Methods

Animal models of OA

Bach1-/- mice on C57BL/6 background were described previously [12]. Only male mice were used in this study. All animal experiments were performed according to protocols approved by Hiroshima University Animal care and Use Committee. Knee joints were harvested at 6 months (n = 7), 12 months (n = 11), and 22 months (n = 14) to monitor spontaneous age-related OA. Experimental OA was induced in 10 week-old, wild-type mice (n = 13) and Bach1-/- mice (n = 11) by transection of the medial meniscotibial ligament (MMTL) and the medial collateral ligament (MCL) in the right knees [17]. Mice were sacrificed 8 weeks after surgery, and the knee joints were collected for histological analysis.

Histological assessments

All knee joints were embedded intact in paraffin after fixation in 4 % Paraformaldehyde Phosphate Buffer Solution and decalcification in K-CX (FALMA, Tokyo, Japan). Knee joints sectioned (4.5 μm) in the sagittal plane through the central weight-bearing region of the medial and lateral femorotibial joint. The sections were stained with Safranin O/fast green and at least two different sections per sample were analyzed microscopically. In this study, we applied multiple separate scoring systems for articular cartilage, meniscus, synovitis, osteophyte formation and subchondral bone thickening. Osteoarthritic damage of articular cartilage was scored using a modified Mankin system [18, 19]. Meniscus degradation was evaluated using a scoring system [20] which included the following 6 criteria, meniscus integrity (0 = smooth surface, 1 = irregularity of superficial layer or slight fibrillation, 2 = moderate fibrillation, 3 = severe fraying, tear or disruption), collagen structure (0 = normal, 1 = slight disturbance, 2 = moderate disturbance, 3 = severe disturbance or mucoid substances), cellular abnormalities (0 = normal, 1 = hypercellularity, 2 = cloning tendency, 3 = hypocellularity), stainability of safranin O staining (0 = normal, 1 = slight reduction, 2 = moderate reduction, 3 = severe reduction), calcification and cyst formation (0 = normal, 1 = slight, 2 = moderate, 3 = severe). The maximum possible score per meniscus was 18. Osteophyte formation and subchondral bone thickening were scored on a scale of 0–3, where 0 = normal, 1 = mild, 2 = moderate and 3 = severe changes, and the average scores for tibia and femur were recorded. The severity of synovitis was evaluated according to a previously described histopathological classification system [21]. The parameters of synovitis included hyperplasia/enlargement of synovial lining layer, degree of inflammatory cell infiltration and activation of resident cells/synovial stroma. All parameters were graded from 0 (absent), 1 (slight), 2 (moderate) to 3 (strongly positive) and summarized ranging from 0–9, where 0–1 corresponds to no synovitis (grade = 0), 2–3 to a slight synovitis (grade 1), 4–6 to moderate synovitis (grade 2), and 7–9 to severe synovitis (grade 3).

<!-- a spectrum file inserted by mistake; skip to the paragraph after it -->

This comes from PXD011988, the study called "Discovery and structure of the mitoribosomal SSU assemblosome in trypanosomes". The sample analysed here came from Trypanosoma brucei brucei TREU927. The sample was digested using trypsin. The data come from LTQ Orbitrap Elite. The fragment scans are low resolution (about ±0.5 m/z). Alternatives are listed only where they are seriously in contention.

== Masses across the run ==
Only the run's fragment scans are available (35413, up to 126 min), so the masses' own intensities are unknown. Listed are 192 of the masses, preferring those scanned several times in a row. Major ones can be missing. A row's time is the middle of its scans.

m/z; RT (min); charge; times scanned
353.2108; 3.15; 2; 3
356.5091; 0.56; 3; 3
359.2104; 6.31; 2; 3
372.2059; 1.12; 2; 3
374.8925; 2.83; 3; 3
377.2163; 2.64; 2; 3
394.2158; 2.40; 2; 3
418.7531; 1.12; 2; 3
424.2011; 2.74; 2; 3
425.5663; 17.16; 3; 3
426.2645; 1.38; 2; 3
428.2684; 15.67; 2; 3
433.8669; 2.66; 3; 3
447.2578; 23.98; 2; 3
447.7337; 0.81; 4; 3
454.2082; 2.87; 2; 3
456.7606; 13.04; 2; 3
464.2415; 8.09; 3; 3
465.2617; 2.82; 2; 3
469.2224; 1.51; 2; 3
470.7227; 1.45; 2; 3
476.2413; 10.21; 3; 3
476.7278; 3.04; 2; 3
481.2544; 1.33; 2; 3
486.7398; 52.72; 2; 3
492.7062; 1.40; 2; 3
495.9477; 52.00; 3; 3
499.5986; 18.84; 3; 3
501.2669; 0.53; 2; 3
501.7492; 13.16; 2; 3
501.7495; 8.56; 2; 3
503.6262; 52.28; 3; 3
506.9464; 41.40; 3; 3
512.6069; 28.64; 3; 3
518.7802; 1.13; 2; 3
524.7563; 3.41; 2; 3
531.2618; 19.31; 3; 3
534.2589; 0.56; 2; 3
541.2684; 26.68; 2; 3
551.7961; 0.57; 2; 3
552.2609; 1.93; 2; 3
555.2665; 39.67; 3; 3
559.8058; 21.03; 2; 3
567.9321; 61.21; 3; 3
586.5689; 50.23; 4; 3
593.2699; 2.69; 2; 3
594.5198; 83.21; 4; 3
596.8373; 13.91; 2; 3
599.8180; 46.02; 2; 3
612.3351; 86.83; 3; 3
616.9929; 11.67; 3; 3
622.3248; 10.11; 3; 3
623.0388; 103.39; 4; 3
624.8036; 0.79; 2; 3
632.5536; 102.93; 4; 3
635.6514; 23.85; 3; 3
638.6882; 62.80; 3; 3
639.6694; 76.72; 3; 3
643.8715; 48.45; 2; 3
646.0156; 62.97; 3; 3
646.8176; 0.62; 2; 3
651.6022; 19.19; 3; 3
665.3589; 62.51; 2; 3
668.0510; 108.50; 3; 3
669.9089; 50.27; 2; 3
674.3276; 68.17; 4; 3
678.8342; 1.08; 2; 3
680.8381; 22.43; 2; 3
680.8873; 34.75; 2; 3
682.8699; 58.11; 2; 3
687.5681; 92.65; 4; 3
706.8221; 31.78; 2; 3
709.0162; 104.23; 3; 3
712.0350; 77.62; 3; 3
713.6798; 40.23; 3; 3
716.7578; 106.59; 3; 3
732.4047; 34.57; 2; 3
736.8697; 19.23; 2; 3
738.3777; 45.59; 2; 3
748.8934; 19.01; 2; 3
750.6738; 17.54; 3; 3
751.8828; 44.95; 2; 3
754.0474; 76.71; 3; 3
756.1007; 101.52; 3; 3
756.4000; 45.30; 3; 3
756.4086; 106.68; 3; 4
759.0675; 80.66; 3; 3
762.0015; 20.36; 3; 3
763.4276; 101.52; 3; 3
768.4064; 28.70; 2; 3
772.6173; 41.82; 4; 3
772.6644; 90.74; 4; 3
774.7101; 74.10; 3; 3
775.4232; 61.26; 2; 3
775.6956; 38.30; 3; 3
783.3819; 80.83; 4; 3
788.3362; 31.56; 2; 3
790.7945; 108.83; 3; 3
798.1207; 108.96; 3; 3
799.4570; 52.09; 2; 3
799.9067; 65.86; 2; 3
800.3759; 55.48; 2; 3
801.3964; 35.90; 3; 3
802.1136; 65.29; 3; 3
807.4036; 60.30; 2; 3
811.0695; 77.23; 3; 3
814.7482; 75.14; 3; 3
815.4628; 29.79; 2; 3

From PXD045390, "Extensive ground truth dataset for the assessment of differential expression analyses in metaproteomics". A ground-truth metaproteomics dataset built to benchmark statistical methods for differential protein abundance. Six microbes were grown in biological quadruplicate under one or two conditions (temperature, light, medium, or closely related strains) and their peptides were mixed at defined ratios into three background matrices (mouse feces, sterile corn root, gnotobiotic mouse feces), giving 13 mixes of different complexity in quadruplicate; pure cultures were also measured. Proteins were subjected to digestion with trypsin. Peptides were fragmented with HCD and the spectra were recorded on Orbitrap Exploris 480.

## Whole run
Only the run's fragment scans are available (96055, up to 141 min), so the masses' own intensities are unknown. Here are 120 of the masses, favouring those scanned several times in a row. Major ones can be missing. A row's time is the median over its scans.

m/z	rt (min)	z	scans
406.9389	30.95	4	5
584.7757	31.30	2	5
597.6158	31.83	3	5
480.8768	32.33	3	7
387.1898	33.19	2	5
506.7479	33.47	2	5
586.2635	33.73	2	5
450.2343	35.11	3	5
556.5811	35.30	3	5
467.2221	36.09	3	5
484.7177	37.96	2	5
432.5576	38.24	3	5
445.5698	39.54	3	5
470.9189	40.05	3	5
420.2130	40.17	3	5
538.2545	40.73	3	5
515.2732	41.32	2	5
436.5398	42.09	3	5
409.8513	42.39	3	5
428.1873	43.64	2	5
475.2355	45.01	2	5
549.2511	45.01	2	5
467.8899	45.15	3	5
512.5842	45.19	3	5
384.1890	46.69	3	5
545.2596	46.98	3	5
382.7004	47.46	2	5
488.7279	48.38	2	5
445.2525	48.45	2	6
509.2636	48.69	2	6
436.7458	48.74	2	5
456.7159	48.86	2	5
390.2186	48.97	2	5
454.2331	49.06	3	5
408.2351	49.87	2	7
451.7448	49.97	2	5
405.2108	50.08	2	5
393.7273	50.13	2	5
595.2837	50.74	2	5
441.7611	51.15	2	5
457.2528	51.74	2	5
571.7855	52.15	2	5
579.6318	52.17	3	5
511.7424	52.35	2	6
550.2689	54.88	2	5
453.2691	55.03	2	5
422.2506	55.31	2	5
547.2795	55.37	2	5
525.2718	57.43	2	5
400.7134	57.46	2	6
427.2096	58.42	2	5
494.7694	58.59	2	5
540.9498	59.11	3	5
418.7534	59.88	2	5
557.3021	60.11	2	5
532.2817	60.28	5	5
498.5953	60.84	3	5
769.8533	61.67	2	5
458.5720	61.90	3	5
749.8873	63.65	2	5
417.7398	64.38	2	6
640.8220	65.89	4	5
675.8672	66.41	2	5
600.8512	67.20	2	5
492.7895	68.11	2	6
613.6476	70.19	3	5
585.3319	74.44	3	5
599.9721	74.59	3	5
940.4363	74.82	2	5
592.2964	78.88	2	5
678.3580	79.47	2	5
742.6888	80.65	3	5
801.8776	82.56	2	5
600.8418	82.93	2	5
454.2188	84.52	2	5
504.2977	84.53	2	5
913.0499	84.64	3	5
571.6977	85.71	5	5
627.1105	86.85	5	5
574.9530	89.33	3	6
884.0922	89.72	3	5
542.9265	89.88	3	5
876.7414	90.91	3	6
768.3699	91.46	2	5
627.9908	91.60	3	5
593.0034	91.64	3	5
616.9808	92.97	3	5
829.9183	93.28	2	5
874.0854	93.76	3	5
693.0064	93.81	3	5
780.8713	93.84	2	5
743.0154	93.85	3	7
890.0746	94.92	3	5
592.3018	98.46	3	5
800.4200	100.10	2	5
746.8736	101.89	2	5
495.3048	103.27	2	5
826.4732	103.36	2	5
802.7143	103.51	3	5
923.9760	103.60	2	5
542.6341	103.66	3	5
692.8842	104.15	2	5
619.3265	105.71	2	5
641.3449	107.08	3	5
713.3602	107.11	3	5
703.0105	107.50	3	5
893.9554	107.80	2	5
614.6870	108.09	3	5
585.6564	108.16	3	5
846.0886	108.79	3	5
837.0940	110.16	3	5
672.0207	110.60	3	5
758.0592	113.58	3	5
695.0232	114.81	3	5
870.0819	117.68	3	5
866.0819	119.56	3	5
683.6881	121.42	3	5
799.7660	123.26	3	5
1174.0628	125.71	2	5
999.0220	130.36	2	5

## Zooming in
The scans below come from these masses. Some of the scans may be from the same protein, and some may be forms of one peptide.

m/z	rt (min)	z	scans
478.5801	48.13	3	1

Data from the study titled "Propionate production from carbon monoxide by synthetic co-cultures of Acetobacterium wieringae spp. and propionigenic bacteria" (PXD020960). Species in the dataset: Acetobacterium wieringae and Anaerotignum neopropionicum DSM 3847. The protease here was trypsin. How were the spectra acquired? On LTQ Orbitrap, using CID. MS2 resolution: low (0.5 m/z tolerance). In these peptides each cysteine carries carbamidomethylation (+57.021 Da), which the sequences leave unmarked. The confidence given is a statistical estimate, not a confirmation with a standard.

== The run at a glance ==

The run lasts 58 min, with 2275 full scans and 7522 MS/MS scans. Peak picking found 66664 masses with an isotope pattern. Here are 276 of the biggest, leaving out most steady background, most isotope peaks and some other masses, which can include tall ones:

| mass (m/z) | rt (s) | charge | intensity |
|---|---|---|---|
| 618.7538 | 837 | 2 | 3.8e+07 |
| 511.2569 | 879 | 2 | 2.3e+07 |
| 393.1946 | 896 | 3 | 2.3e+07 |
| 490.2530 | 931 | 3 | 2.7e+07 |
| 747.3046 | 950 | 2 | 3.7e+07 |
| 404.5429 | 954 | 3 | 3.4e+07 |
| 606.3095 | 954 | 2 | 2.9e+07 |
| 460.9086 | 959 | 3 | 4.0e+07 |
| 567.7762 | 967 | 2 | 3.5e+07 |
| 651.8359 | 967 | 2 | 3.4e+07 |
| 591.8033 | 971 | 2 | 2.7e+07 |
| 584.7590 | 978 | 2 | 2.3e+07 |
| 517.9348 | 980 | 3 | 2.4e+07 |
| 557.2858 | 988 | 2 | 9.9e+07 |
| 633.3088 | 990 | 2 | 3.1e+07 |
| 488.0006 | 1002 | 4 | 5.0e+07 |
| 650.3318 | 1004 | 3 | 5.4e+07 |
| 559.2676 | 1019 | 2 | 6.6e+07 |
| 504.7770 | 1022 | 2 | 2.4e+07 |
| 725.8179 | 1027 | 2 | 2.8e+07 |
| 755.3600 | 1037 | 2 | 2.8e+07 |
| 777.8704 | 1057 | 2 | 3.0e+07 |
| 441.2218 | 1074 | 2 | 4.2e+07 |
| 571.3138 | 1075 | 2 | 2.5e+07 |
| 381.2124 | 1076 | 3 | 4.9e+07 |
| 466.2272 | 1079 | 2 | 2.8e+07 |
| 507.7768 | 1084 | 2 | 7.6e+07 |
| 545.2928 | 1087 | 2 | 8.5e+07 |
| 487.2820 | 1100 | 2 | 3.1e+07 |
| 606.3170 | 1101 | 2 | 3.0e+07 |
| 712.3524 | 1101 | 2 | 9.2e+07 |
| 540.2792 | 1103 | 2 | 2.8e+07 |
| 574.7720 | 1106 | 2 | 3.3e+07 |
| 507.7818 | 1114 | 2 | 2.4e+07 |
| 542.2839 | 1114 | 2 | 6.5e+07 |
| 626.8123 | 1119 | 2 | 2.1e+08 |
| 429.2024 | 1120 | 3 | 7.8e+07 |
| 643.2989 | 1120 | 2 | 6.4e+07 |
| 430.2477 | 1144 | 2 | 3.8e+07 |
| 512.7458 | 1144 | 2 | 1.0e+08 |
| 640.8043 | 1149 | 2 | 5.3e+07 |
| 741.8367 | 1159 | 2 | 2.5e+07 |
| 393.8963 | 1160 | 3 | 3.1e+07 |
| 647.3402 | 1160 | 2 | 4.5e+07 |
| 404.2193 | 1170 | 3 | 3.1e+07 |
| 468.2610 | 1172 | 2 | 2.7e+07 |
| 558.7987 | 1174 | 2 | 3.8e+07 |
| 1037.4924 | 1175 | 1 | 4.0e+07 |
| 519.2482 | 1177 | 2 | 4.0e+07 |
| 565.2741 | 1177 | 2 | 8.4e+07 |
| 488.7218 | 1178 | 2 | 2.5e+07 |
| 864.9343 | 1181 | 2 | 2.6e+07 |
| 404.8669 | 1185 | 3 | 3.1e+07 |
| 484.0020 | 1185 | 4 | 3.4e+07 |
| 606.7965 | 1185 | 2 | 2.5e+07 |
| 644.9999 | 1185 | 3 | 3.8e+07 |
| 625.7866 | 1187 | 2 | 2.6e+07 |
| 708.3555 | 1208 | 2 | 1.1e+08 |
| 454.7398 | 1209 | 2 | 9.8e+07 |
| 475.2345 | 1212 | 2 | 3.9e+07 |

Immunohistochemical analysis

Knee joint sections were immunostained with anti-HO-1 antibody (1:75, ab52947, Abcam, Austin, TX, USA) using Vectastain ABC-AP alkaline phosphatase (Vector Laboratories, Burlingame, CA, USA) as described previously [22]. For anti-microtubule-associated protein 1 light chain 3 (LC3) antibody (1:100, AP1801a, ABGENT, San Diego, CA, USA), anti-manganese superoxide dismutase (MnSOD) antibody (1:100, SPC-117, StressMarq, Victoria, BC, Canada), sections in Immunoactive pH 6.0 (Matsunami Glass, Osaka, Japan) were heated in a microwave oven and kept at 85 °C for 1.5 minutes. Slides were cooled for 20 minutes at room temperature after antigen unmasking. After washing with PBS, 3 % H2O2 treated for 10 minutes, sections were blocked with 10 % serum for 20 minutes at room temperature. Antibodies were applied and incubated overnight at 4 °C. After washing with PBS, sections were incubated with biotinylated secondary antibody for 30 minutes at room temperature and then incubated using the peroxidase based Elite ABC system (Vector Laboratories) for 30 minutes. Slides were washed, and sections were incubated with 3,3 -diaminobenzidine (DAB) substrate.